Lieutenant Greaves, as part of your role as Chief Marine Officer you work closely with Engineering on operation drills, such as your recent damage control simulation. From a Marine’s perspective, what are the advantages and challenges of operating on a Vesta class ship?

GREAVES: Well operating on anything but a troop ship is always a unique assignment for us as the facilities aren’t necessarily tailor made for troops. The Vesta class however is an exceptionally spacious vessel which gives us plenty of room to train and work in. Surprisingly though, that doesn’t carry over into the shuttle bays. We Marines pride ourselves on the work our pilots can do in fighters, but there simply isn’t enough room for many small craft in a Vesta. We make do, but I know my maintenance teams aren’t happy about it.

From a Marine’s perspective, are there any features on the Thor that make her unique compared to other Vesta class ships?

GREAVES: Nothing exceptional comes to mind. With a Marine detachment assigned to the ship, we’ve taken over most of deck 9 for our own purposes, oh and we’ve got a real bowling alley aboard as well!

Out-of-character you’ve been one of several crew contributing to the Thor’s wiki, in particular the deck listings. Could you describe the general philosophy of the Vesta class deck layout, its pros and cons?

GREAVES: Well, we started by brainstorming all the facilities a ship of the Vesta’s size would need, and then we went deck by deck using reference photos to build out cross sections of the ship to get an idea of the sizes we were working with. From that point, we worked on placing compartments and corridors in something resembling a logical fashion. She’s definitely a large ship, and therefore a lot of space goes back into providing for the large crew complement of a ship of her size.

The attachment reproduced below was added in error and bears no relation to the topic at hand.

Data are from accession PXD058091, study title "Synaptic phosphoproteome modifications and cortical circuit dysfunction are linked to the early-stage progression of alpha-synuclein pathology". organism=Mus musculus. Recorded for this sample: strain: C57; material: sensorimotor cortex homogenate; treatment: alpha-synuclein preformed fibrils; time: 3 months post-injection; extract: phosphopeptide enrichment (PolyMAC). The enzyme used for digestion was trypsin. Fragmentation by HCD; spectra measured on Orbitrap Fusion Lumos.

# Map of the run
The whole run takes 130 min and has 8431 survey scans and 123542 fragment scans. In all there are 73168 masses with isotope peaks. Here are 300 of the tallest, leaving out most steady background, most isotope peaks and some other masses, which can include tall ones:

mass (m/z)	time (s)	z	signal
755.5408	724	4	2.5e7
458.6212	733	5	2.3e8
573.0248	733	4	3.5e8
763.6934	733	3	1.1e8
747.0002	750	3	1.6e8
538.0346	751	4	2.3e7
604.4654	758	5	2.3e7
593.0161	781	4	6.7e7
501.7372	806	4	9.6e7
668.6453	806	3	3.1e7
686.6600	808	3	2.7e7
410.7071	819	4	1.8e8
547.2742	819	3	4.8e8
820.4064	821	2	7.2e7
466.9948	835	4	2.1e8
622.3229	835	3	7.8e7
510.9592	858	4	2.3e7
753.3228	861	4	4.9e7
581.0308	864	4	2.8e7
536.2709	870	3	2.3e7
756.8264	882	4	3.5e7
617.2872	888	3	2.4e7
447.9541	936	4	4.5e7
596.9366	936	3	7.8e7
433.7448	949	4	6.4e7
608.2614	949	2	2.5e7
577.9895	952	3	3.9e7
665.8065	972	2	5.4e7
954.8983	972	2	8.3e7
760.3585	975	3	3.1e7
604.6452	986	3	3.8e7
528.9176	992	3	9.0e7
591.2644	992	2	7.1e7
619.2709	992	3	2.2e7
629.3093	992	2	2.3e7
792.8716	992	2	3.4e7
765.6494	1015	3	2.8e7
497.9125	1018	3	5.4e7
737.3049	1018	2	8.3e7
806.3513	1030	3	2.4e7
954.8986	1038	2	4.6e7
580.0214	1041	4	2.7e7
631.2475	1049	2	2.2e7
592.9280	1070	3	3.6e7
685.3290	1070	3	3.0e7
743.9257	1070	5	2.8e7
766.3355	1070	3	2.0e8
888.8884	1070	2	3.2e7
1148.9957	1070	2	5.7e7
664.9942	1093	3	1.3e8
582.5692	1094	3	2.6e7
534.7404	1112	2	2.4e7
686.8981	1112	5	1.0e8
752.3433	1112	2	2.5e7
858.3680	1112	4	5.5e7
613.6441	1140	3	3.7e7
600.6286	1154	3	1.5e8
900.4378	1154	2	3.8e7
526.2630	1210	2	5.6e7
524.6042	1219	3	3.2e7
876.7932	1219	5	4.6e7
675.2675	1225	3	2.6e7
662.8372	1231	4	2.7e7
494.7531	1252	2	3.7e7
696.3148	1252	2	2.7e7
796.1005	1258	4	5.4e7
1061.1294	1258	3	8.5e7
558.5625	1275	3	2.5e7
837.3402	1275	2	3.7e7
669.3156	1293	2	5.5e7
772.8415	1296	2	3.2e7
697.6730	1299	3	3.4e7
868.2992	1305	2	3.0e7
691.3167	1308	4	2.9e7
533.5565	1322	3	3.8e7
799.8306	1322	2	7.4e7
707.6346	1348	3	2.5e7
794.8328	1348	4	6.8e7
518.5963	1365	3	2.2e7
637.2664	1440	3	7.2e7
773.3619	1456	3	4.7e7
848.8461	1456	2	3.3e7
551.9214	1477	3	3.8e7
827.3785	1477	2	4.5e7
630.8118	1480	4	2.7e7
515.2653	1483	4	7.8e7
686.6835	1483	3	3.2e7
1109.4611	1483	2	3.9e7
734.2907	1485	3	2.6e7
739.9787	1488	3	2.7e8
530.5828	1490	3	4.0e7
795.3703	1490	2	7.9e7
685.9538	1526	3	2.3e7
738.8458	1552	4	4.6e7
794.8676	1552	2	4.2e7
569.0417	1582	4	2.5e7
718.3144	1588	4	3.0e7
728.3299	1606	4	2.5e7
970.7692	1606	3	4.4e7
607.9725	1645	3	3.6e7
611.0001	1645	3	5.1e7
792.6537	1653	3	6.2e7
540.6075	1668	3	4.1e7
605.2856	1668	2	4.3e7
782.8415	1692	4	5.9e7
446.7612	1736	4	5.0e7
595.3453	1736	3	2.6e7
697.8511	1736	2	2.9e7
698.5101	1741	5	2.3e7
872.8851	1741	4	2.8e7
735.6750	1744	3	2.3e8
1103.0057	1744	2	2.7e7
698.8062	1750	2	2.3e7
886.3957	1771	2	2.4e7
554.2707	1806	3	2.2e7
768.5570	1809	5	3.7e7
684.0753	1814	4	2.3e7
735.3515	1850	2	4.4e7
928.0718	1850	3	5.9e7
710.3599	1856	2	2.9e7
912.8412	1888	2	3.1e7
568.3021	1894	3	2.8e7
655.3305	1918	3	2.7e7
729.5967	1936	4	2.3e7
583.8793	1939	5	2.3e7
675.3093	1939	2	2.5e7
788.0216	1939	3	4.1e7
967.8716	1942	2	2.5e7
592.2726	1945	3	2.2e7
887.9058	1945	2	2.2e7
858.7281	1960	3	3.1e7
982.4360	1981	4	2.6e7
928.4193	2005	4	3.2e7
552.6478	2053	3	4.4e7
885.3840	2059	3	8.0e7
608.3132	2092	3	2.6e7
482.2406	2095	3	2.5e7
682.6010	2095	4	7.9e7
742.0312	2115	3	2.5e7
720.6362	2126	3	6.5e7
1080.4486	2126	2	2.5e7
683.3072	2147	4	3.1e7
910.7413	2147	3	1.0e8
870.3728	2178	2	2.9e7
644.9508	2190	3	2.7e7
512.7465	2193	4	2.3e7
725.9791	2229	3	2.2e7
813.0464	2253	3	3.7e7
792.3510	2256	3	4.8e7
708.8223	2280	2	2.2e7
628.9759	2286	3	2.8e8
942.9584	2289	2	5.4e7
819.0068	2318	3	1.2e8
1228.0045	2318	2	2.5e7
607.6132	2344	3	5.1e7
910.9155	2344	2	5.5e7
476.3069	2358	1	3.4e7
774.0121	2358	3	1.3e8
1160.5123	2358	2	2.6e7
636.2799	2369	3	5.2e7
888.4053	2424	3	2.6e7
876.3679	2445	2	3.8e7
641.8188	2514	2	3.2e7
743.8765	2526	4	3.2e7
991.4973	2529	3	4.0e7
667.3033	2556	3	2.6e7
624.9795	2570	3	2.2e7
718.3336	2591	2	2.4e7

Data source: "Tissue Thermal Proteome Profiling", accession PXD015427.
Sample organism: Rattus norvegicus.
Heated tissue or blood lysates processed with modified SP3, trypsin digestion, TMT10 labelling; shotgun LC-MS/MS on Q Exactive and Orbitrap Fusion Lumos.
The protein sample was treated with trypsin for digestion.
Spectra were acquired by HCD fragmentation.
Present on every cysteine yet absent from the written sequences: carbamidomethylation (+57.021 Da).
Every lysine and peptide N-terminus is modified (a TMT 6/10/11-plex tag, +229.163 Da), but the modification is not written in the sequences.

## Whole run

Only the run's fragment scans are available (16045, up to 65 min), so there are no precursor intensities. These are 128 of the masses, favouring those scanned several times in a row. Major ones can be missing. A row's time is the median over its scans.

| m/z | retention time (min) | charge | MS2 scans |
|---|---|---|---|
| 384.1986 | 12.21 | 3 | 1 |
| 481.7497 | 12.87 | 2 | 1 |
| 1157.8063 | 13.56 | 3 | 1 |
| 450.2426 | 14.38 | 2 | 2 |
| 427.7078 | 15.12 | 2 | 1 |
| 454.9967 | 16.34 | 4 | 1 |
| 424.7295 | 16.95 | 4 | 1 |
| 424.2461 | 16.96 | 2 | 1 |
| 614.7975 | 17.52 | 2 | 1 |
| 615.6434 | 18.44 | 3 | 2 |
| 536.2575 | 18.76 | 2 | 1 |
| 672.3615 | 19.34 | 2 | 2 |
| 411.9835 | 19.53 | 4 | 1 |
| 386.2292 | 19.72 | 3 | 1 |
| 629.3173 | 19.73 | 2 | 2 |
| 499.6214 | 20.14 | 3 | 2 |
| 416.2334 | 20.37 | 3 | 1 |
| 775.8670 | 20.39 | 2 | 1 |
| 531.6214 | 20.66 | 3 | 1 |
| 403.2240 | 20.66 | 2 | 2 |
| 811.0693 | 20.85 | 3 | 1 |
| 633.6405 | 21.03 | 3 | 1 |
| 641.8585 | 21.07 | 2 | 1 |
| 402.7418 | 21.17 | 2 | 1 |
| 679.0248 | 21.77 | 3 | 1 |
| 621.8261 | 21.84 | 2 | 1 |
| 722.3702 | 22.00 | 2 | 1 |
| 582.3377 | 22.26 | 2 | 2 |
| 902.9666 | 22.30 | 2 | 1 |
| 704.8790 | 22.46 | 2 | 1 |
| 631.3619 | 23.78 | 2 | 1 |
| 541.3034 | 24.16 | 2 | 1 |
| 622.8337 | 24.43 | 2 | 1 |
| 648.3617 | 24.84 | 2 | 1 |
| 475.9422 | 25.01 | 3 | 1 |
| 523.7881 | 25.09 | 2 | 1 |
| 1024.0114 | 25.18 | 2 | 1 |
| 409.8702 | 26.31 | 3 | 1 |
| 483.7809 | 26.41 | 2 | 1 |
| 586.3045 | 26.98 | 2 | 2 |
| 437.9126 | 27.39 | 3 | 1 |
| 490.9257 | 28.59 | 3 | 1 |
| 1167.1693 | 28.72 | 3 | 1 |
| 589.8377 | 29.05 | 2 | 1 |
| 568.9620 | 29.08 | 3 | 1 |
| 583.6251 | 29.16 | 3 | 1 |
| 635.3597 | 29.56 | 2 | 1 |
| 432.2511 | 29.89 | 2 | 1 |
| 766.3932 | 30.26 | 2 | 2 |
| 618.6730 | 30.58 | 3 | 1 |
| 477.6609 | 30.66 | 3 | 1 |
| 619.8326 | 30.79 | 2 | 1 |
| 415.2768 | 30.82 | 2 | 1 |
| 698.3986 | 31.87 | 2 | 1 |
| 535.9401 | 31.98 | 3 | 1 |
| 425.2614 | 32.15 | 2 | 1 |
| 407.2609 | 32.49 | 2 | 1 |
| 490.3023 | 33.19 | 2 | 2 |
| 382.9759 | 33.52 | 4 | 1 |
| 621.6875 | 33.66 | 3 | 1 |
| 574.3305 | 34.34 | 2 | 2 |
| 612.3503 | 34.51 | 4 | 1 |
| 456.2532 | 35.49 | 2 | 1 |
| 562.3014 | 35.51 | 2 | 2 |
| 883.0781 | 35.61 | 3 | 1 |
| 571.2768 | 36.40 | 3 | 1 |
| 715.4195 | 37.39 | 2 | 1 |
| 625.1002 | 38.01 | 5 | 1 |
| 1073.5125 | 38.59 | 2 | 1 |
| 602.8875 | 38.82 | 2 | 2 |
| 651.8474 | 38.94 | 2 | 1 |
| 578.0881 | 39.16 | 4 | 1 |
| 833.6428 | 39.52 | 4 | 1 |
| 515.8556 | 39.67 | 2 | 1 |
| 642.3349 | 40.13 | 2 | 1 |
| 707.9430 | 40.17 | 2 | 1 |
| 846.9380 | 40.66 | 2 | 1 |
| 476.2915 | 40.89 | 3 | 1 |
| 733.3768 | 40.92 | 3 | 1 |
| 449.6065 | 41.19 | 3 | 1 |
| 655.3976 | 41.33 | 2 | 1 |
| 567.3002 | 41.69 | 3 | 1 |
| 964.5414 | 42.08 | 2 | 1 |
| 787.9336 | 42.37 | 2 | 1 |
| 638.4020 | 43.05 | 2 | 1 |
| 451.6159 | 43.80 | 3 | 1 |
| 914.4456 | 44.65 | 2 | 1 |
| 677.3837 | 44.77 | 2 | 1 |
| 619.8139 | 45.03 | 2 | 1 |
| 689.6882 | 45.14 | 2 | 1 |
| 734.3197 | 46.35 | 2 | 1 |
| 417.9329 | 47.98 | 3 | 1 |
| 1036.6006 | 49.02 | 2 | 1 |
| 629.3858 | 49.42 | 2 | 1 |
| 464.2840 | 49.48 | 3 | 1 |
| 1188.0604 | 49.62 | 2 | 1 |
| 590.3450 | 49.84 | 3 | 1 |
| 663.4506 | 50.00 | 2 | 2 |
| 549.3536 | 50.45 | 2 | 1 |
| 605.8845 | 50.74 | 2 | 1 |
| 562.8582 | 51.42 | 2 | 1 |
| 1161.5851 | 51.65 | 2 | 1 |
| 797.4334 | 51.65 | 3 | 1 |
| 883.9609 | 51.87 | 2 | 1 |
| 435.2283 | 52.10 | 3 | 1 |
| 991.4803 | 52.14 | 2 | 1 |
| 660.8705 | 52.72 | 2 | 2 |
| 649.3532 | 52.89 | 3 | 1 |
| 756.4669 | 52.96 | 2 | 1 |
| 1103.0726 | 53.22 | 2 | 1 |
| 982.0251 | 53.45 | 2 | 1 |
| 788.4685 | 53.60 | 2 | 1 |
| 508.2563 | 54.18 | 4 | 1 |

How does the Vesta class compare to that goliath of starship design, the Galaxy class?

GREAVES: Ah, the Galaxy. So iconic, with that massive saucer section. The Vesta on the other hand is much more sleek than the Galaxy. Her secondary hull is massive compared to the Galaxy, and so is deck one. Whereas most ships just have the bridge on deck one, the Vesta’s topmost deck runs half the length of the ship!

Is there anything you’re working on to “tweak” the ship past her standard specs? Or, any special projects on the go right now?

GREAVES: Nothing here! I’ve just finished up really fleshing out the Thor’s Marine detachment so I’m due for another project. Maybe this is a good opportunity…

Haha! No time like the present. Well, Chief Greaves, thank you for your time and sharing your insights into the Thor and the Vesta class.

Coming up in part two of this Ship Closeup special, we’ll explore the medical and scientific capabilities of the Vesta class with an in depth interview with the Science and Medical teams!

Visit the SB118 Wiki to learn more about the Thor and the technical specifications of the Vesta class in general.

About Ben Garcia

Ben Garcia graduated the Academy as a HCO officer and is written by Wes.
View all posts by Ben Garcia